"In contrast, copyright protection for typefaces is declined by the prevailing case law. Even the catchy logo "ARD-1" did not fulfil the requirements of a personal intellectual creation. Since 1 June 2004 type faces are no longer protected by the Schriftzeichengesetz (law for type faces) but as design patents (see § 61 GeschmMG)."

See also de:Rechtsschutz von Schriftzeichen#Schutz handschriftlicher Schriftarten und Gestaltungen.

However, there may still be copyright be if the signature is sufficiently complex to become a protectable artistic work (e.g. because it has more creativity than this image - see above).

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 Not OK: According to the laws of the People's Republic of China, whether a work is protected by copyright, that is contingent on the originality (, literally "independent creativity"). Works having originality are protected and the copyright held by their authors ("Copyright Law of the People's Republic of China (2020) Article 15: "A work created by compilation shall refer to the work which is compiled of some works, fragments of works or the data or other materials not constituting a work, and the choice or layout of the contents of which embodies the original creation. The copyright of the compilation work shall be enjoyed by the compiler, provided that the exercise of such copyright does not infringe upon the copyright of the pre-existing works included in the compilation.") The signatures are commonly created independently rather than imitatively.

The signatures by the Chinese people containing Chinese characters may be considered as Chinese calligraphy works, and thus defined as artwork (, or translated as "works of fine arts") and protected by law ("Regulations for the Implementation of the Copyright Law of the People's Republic of China (2002) Article 4: "(8) 'works of fine arts' means two- or three-dimensional works of the plastic arts created in lines, colours or other media which impart aesthetic effect, such as paintings, works of calligraphy and sculptures;"). In a typical case, Dow Jones & Company had used a calligraphy "" written by calligrapher Guan Dongsheng. In 2003, Guan Dongsheng won his court action against the company, ruling by the Beijing First Intermediate People's Court. The artwork can be seen here.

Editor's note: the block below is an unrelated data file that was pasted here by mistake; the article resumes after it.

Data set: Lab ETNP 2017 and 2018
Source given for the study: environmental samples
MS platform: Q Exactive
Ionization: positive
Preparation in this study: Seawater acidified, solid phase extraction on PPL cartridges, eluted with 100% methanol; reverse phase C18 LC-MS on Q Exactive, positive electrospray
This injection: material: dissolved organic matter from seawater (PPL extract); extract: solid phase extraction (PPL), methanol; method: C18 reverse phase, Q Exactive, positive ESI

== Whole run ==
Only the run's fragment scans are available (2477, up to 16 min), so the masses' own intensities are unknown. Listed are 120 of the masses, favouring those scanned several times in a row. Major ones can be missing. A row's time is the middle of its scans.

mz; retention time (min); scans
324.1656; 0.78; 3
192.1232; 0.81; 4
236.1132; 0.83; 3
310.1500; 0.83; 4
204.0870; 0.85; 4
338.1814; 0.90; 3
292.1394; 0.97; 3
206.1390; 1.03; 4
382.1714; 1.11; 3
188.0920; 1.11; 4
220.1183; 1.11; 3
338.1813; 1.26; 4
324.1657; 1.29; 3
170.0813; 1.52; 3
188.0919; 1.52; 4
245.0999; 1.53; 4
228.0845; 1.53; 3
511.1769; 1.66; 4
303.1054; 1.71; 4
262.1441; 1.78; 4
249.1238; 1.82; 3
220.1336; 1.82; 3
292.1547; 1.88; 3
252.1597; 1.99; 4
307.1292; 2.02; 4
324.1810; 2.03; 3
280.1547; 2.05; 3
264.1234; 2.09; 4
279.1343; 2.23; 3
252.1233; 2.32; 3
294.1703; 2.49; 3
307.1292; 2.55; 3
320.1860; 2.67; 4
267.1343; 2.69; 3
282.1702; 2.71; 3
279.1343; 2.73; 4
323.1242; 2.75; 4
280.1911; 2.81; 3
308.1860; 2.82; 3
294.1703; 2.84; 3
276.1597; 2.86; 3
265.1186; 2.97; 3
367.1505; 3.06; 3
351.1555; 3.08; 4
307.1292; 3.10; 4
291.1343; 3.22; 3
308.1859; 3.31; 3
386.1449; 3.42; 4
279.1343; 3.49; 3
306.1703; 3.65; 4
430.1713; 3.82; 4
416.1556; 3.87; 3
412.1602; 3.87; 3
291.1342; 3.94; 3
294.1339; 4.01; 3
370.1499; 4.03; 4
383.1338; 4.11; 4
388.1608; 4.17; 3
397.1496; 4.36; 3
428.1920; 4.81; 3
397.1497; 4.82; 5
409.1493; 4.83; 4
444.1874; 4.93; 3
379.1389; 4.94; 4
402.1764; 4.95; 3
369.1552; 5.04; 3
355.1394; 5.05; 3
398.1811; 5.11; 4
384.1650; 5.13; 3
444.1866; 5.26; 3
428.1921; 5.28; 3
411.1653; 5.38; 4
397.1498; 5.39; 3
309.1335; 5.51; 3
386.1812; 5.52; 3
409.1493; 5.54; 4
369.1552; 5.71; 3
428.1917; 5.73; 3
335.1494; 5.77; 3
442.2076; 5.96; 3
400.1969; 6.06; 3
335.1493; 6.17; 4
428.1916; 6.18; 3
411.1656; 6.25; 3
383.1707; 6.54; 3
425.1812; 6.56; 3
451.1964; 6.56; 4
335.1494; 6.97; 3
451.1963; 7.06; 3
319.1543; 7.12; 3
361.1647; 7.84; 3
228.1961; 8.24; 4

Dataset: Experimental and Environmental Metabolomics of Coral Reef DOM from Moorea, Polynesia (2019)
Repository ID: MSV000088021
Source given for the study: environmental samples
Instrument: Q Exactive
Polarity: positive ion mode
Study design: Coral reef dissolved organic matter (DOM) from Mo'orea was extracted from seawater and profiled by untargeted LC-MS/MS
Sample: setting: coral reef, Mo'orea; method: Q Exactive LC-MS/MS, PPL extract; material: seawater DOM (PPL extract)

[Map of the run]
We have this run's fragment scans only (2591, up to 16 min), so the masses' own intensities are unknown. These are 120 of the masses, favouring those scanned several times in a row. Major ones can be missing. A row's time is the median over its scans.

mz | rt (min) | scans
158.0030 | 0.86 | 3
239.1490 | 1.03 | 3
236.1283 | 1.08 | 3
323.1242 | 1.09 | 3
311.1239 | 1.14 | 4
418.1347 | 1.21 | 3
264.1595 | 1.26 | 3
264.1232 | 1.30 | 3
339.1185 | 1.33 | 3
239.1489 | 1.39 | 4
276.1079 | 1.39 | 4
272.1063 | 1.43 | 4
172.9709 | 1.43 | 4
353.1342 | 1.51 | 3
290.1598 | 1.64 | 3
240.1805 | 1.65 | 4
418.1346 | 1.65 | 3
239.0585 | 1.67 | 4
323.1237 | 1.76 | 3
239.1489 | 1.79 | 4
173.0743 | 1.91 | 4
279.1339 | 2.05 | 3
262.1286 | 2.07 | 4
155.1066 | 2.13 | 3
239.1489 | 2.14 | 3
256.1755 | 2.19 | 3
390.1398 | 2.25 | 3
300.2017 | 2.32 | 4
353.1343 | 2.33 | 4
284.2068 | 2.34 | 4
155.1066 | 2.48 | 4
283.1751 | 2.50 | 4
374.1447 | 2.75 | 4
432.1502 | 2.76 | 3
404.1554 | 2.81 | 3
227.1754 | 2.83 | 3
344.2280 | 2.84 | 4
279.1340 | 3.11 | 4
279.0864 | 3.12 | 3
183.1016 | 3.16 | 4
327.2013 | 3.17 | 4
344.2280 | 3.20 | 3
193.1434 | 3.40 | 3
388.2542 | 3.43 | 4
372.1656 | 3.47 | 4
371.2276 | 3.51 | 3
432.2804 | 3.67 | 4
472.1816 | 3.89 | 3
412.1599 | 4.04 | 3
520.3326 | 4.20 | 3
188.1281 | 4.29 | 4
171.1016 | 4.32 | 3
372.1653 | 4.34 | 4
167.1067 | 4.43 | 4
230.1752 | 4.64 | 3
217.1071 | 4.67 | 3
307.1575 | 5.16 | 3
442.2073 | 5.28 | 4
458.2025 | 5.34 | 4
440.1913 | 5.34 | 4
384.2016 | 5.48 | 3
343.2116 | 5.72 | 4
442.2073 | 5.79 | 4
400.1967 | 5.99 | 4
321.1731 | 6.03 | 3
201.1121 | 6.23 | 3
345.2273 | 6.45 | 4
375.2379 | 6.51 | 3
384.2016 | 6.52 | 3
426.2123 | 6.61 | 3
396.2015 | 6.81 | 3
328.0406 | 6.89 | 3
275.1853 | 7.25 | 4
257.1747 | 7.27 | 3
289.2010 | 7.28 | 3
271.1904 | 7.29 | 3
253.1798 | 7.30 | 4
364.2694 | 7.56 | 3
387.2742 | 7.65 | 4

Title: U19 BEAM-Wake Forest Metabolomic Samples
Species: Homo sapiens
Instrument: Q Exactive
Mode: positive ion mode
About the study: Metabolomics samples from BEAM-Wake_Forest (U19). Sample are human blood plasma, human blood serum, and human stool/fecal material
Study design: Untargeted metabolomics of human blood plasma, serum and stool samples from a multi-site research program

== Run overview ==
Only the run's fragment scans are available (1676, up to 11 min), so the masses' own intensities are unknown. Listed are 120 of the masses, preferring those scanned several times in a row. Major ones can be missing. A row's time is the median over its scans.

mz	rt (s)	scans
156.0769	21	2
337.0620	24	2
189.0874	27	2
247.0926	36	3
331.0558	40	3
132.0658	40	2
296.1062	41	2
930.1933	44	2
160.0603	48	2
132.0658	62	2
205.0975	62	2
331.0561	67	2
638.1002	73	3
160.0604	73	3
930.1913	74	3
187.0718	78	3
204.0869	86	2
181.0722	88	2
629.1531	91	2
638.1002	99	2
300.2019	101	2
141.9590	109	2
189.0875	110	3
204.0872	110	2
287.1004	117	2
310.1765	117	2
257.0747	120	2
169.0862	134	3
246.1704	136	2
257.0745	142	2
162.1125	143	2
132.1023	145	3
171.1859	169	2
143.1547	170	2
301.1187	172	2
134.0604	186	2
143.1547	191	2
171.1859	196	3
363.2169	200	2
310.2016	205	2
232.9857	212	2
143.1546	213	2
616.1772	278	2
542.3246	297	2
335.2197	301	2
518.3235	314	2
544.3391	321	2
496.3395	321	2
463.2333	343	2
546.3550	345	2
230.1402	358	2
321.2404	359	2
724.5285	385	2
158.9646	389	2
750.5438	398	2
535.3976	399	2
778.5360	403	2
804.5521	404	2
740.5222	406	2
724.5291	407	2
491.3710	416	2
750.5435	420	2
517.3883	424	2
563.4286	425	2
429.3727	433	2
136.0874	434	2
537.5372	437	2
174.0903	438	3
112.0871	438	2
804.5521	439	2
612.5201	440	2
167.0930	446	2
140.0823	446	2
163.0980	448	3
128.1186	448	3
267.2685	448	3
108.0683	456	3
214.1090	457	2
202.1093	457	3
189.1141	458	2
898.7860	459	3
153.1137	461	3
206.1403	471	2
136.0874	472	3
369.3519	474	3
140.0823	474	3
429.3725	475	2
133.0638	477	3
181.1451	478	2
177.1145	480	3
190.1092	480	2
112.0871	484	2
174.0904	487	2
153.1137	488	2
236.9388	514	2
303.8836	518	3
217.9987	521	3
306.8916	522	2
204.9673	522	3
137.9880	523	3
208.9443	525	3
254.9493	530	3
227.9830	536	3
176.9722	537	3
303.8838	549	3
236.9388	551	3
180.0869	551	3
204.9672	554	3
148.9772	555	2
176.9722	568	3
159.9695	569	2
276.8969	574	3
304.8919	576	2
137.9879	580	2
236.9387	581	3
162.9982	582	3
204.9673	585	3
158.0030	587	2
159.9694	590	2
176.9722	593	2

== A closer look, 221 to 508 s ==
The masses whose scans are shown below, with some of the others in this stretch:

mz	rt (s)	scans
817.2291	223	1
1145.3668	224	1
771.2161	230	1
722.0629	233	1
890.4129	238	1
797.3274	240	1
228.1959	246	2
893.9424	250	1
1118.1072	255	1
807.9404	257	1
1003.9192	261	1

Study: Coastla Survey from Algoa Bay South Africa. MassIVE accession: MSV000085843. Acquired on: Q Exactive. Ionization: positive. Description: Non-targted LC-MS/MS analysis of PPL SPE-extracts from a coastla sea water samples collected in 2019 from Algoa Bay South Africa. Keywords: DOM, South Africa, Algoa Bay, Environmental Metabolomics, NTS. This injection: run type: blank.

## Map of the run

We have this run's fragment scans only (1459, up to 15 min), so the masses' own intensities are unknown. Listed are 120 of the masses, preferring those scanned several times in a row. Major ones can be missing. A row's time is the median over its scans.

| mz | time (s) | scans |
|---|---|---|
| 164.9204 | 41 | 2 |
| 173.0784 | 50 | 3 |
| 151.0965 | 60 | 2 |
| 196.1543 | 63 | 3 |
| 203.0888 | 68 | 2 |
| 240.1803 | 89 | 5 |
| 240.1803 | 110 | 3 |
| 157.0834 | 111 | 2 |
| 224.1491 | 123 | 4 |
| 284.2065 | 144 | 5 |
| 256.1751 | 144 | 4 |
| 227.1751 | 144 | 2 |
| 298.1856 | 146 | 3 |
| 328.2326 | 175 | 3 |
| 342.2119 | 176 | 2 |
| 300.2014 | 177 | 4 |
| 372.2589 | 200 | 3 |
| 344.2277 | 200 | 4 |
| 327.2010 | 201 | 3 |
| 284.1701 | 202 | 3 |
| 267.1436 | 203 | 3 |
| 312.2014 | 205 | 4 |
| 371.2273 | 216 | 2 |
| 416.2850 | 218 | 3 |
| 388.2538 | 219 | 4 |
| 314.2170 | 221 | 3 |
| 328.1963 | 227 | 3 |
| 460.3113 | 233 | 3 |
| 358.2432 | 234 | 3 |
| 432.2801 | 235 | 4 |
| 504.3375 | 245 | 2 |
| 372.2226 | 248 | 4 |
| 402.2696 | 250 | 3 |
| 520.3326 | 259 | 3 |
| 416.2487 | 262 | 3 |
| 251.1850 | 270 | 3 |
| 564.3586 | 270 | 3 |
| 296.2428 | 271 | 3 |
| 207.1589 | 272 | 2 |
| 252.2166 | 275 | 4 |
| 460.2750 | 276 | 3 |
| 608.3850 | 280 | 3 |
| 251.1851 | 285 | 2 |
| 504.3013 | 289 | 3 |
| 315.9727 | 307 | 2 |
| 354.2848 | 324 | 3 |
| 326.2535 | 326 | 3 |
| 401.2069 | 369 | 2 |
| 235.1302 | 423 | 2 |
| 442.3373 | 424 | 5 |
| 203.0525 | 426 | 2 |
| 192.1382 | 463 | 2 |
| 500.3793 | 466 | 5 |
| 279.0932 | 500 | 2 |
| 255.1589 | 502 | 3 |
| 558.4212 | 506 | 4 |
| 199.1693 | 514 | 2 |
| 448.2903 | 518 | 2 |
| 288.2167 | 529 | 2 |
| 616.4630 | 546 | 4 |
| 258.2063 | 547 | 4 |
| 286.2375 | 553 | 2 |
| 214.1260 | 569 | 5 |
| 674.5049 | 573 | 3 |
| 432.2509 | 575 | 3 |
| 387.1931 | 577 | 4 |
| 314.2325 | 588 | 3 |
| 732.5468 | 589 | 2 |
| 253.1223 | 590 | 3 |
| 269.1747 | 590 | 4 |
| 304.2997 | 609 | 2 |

Exceptions OK:

  • If a signature is originally from documents of legislative, administrative, or judicial nature, it is in the public domain (see {{PD-PRC-exempt}}).
  • Signatures whose author died more than 50 years ago are in the public domain.
  • If the work is not a handwritten signature, but was instead created using standard, common typefaces of Ming, Sans-serif, or Regular script, it may be in the public domain. However, the vector glyphs in computer fonts may still be copyrighted.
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OK for a typical signature,  Not OK for calligraphic signatures. The decision 平成10(受)332 (Hanrei Jiho No. 1730: 123) set a relatively high artistic threshold for typefaces. The decision 平成10(ワ)14675 substantiates that calligraphy works are copyrightable [1]. According to Article 2, Paragraph 1, Item 1 of the Copyright Law, a work is a production in which thoughts or sentiments are expressed in a creative way and which falls within the literary, scientific artistic or musical domain. A signature must have aesthetic properties capable of artistic appreciation, not just beauty in terms of practical functionality, to be copyrightable.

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COM:SIG Jordan


OK for a typical signature, based on Article 3 of Jordanian copyright law, which specifies what is eligible to be copyrighted.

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OK for a typical signature. Because calligraphies consist of trivial mechanical processes that do not involve artistic and literary efforts, they do not pass the threshold of originality due to the lack of reasonable creative and individual transmission during their process ("mera naturaleza de las cosas").[2] On Resolution No. 0286-1998/TPI-INDECOPI explains the differences between a creative work and a trivial work, therefore not all creations are authentic and not are subject for their protection.[3] Also, Resolution No. 0148-2008/TPI-INDECOPI sets to the drawings of common use cannot pass the attributes of individuality, making the signatures look the same as the concept of uncopyrighted drawings.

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COM:SIG Russia


OK. Signature used for expression of will, for identification, or in similar cases is a legal or technical tool, it is not work of science, literature, or art, so it is not copyrightable.

 Depend on case. Signature used for other purposes can be protected depending on its creativity.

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COM:SIG South Korea

South Korea

OK for a typical signature: The Supreme Court of South Korea has ruled that typefaces are not protected by copyright.[4]

 Not OK for calligraphic signatures: According to Copyright Act Article 4, calligraphy is protected by copyright (See also Commons:Copyright rules by territory/South Korea § Types of protected work).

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COM:SIG Taiwan


 Not OK: This government regulation (archived from original) lists handwriting and calligraphy as examples of artistic works that are subject to copyright protection.

Common law countries